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As I began to read this book, I recalled the core concepts in The Knowing-Doing Gap co-authored by Jeffrey Pfeffer and Robert Sutton. Briefly, they assert that "so many managers know so much about organizational performance, say so many smart things about how to achieve performance, and work so hard, yet are trapped in firms that do so many things they know will undermine performance." Many (most?) people have a "gap" between knowing what to do and doing it, not only at work but in all other areas of their lives. How to close this gap? Mark Goulston and Philip Goldberg believe that a self-defeating attitude results in self-defeating behavior...and I agree.

Goulston and Goldberg identify 40 different examples of self-defeating behavior and briefly discuss each, also including relevant quotations and a "Usable Insight" for each. I immediately identified with several (as will other readers) and, after reading "10 Things You Can Learn from Each" and then the Introduction: "How to Beat Self-Defeat," zeroed in on caught my eye. Here are five:

#6 Behavior: Getting So Angry When you Make Things Worse
Comment: I have far more patience with others' mistakes than I have with my own and really become upset when others are somehow victimized by what I have said or done, albeit unintentionally.
Usable Insight: "Anger makes you wild, but conviction makes you strong." Perhaps.

#16 Behavior: Trying to Change Others
Comment: Psychologists call this the "Rescue Fantasy." It can also be an indication of arrogance. Whatever the explanation, I hate to give up on anyone and become very upset with those who give up on themselves.
Usable Insight: "Don't try to change people; accept them as they are and hope they'll change." Easier said than done, especially with loved ones.

#18 Behavior: Talking When Nobody's Listening
Comment: I wish I had a $10 bill for every time I totally lost the attention of someone in a conversation without realizing it and and continued to babble on.
Usable Insight: "When people stop listening, stop talking."

#25 Behavior: Refusing to "Play Games"
Comment: Although I realize that playing several "games is inevitable (e.g. pretending to enjoy encountering someone in a social situation that you dislike intensely), and that each has its own "rules," I much prefer candor.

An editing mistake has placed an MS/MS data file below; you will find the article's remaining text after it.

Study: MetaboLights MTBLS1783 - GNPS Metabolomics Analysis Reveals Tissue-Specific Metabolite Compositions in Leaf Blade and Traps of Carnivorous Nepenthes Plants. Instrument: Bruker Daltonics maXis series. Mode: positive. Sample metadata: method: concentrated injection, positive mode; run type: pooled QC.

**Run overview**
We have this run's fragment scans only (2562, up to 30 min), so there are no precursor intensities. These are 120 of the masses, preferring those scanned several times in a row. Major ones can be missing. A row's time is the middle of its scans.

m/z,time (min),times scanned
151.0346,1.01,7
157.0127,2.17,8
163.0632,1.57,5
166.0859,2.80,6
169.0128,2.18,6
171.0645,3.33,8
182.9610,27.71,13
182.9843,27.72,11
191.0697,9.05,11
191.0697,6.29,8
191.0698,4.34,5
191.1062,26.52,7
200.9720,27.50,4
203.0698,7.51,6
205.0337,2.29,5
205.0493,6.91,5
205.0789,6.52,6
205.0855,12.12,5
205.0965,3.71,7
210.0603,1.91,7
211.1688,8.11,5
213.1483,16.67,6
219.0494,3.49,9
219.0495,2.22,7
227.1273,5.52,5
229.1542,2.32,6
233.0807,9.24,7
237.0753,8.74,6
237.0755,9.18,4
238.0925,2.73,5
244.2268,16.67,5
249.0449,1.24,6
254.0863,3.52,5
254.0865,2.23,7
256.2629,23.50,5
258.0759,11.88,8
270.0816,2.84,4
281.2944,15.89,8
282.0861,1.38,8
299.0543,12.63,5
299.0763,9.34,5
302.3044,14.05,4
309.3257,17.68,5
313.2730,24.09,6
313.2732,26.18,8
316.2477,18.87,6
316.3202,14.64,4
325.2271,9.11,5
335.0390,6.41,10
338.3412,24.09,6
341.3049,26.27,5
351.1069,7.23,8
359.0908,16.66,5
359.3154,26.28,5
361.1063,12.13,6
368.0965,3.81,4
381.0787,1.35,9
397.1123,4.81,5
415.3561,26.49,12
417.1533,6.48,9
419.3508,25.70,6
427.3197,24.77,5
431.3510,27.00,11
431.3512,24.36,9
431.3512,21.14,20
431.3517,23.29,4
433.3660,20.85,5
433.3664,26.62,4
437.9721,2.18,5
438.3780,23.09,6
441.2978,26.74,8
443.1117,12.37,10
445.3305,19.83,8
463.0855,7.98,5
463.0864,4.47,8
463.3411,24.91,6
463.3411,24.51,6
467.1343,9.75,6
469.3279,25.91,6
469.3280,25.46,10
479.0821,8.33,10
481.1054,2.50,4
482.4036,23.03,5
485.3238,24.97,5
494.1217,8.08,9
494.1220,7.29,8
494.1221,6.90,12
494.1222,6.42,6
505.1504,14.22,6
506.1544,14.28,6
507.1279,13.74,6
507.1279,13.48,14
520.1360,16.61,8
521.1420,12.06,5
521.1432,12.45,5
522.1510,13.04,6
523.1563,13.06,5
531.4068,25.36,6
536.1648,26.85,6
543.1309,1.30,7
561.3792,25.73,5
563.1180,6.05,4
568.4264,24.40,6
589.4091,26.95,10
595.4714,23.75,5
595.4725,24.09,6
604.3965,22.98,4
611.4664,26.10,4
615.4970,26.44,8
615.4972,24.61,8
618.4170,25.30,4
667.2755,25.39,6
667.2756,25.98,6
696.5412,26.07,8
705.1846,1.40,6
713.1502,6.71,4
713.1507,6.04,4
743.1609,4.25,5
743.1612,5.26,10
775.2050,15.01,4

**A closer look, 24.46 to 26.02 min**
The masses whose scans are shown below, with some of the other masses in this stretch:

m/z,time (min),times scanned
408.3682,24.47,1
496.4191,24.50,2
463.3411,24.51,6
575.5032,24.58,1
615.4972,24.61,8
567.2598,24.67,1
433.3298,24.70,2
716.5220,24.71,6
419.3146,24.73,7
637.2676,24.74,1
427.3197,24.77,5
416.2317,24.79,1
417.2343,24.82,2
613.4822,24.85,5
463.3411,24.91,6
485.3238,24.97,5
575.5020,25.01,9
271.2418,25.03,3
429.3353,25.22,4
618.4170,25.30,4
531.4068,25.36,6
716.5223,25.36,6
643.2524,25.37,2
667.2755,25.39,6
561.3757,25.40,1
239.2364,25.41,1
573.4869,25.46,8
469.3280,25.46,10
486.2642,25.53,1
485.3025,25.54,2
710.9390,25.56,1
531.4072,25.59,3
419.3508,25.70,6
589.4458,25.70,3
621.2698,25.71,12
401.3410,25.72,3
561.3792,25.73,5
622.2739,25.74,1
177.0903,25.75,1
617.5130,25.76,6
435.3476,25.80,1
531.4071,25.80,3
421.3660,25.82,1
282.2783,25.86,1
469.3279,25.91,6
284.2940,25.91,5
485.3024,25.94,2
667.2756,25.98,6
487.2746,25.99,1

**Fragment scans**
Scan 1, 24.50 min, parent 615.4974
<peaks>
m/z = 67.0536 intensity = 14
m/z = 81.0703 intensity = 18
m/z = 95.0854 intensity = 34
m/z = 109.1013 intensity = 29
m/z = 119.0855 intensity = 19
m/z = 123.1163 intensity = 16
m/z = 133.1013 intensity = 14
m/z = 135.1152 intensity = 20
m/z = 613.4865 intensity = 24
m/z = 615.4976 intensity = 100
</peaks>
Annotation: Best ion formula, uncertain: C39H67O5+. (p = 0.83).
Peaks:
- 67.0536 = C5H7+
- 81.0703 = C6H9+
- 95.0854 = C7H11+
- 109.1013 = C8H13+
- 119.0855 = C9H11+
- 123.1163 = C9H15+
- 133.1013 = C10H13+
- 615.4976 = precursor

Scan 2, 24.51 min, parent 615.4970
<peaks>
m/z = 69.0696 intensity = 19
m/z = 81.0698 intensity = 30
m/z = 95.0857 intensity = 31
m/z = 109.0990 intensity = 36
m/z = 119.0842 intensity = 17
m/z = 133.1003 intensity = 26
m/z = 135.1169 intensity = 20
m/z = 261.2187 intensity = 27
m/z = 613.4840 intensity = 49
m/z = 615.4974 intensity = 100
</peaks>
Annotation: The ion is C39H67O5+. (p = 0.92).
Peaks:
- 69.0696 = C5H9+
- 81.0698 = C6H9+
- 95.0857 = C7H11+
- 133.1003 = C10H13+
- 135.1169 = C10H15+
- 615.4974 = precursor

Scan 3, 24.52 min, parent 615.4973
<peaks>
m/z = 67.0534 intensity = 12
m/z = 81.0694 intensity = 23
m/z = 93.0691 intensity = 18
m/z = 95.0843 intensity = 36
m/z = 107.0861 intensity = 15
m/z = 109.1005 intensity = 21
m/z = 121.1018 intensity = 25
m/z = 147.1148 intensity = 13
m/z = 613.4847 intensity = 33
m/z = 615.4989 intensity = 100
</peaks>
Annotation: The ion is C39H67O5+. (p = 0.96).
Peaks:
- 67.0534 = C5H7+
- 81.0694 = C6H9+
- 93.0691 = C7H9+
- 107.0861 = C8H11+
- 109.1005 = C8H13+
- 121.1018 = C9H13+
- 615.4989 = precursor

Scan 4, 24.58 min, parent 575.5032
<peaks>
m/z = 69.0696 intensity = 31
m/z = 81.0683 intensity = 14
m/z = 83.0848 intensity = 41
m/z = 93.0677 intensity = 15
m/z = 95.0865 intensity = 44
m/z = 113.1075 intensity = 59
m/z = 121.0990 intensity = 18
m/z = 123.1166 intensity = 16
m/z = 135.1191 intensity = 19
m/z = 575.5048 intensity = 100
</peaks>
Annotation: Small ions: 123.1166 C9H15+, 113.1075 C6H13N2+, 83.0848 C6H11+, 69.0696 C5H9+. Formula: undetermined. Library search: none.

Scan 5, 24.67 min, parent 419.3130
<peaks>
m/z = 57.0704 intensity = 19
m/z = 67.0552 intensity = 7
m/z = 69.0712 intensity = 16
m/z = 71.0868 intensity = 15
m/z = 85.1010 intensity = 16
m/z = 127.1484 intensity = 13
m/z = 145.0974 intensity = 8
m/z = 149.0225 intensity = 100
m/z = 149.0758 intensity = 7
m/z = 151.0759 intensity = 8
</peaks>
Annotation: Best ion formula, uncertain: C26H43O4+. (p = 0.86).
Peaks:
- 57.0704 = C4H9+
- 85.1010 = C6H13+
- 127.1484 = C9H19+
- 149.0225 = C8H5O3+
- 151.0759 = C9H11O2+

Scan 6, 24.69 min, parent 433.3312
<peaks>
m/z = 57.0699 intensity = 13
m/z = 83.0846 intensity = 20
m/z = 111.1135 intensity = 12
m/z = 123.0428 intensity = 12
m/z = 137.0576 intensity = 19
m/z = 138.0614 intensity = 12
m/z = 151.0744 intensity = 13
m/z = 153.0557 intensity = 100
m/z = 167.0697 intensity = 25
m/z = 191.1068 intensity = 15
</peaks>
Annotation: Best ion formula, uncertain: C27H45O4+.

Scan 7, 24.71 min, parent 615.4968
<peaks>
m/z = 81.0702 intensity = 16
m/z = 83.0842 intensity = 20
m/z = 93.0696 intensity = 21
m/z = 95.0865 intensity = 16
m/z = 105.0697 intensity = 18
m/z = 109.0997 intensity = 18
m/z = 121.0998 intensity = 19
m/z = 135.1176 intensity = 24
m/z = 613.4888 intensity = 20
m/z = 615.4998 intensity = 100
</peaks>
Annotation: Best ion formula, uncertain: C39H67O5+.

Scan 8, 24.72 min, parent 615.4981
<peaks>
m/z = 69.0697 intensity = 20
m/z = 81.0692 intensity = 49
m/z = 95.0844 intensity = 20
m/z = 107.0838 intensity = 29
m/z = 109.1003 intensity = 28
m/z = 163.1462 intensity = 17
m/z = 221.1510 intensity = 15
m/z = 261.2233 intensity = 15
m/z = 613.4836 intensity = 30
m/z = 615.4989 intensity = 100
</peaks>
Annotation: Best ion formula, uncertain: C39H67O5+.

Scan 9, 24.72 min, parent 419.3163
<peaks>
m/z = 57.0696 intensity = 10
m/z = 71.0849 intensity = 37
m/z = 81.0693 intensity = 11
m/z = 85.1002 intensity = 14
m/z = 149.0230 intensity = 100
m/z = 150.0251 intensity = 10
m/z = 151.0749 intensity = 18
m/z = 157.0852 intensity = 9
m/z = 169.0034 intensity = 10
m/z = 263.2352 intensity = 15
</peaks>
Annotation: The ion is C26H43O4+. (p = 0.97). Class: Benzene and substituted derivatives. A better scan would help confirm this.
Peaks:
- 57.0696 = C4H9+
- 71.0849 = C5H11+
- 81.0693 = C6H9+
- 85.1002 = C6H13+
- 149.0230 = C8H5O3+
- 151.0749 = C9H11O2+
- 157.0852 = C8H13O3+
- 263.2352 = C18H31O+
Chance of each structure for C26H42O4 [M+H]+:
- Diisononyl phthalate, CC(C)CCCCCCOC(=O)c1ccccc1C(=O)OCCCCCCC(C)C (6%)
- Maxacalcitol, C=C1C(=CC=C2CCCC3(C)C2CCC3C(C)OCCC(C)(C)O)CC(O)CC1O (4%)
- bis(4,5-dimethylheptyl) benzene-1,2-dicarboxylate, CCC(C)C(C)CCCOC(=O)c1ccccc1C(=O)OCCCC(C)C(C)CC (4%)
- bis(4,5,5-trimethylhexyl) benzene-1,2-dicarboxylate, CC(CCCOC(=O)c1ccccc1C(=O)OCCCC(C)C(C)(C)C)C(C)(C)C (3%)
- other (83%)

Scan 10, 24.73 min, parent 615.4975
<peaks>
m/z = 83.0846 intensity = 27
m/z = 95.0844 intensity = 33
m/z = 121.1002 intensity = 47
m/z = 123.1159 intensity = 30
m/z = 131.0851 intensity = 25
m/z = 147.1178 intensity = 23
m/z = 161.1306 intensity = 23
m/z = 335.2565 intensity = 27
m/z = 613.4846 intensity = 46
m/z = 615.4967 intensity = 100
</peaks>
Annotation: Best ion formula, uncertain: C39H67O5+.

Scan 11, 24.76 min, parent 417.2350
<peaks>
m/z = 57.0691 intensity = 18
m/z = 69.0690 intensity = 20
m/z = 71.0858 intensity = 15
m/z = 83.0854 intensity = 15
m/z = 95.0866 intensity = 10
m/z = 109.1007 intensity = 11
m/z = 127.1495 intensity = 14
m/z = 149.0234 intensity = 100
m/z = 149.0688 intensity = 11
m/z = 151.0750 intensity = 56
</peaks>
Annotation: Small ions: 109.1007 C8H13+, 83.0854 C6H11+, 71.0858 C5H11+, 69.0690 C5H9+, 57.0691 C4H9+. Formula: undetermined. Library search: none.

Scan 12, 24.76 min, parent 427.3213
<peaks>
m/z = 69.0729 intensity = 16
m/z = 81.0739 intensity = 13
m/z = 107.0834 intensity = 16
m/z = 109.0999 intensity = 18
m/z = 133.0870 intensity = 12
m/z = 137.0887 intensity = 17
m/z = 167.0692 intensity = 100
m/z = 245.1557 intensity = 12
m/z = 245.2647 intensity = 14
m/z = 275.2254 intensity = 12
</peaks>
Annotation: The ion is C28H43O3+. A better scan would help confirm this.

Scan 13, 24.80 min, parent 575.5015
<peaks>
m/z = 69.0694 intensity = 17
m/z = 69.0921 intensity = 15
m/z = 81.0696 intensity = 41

Usable Insight: "The best defense against game-playing is to play the game well." OK but only so long as, when doing so, others are not deceived...or their trust betrayed.

#31 Behavior: Holding It All In
Comment: This is a first cousin of #19. Too often, I am reluctant to express either positive or negative emotions in an effort to seem under control in charge, and (yes) vulnerable. When described as a "tough read," I accept that as a compliment.
Usable Insight: "Having the horror heard helps to heal the heart." That's certainly alliterative but, in my opinion, ignores the perils of increasing compression that exacerbates pressures that are already building up.

Goulston and Goldberg offer an abundance of sound advice. It remains for each reader to determine which of the self-defeating behaviors are most relevant to her or him, then make whatever behavior adjustments may be necessary. The authors suggest that the book be read straight through. I chose to take a different approach. Either way is fine. It is imperative to read "10 Things You Can Learn from Each" and then the Introduction: "How to Beat Self-Defeat" first. The extent to which a reader is receptive to improvement of mindset and behavior will determine whether reading this book is a journey of meaningful self-discovery or an extended exercise in self-delusion. Reader's choice.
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on 9 February 2013
This is a fantastic book and I will use it for the rest of my life. The information is very well presented and informative. One of the best self help books out there and I have read alot.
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on 19 June 2016
A good light-hearted read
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on 15 May 2015
Highly satisfactory and good customer service!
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on 25 June 2015
Easy to read, good points. Glad I bought it.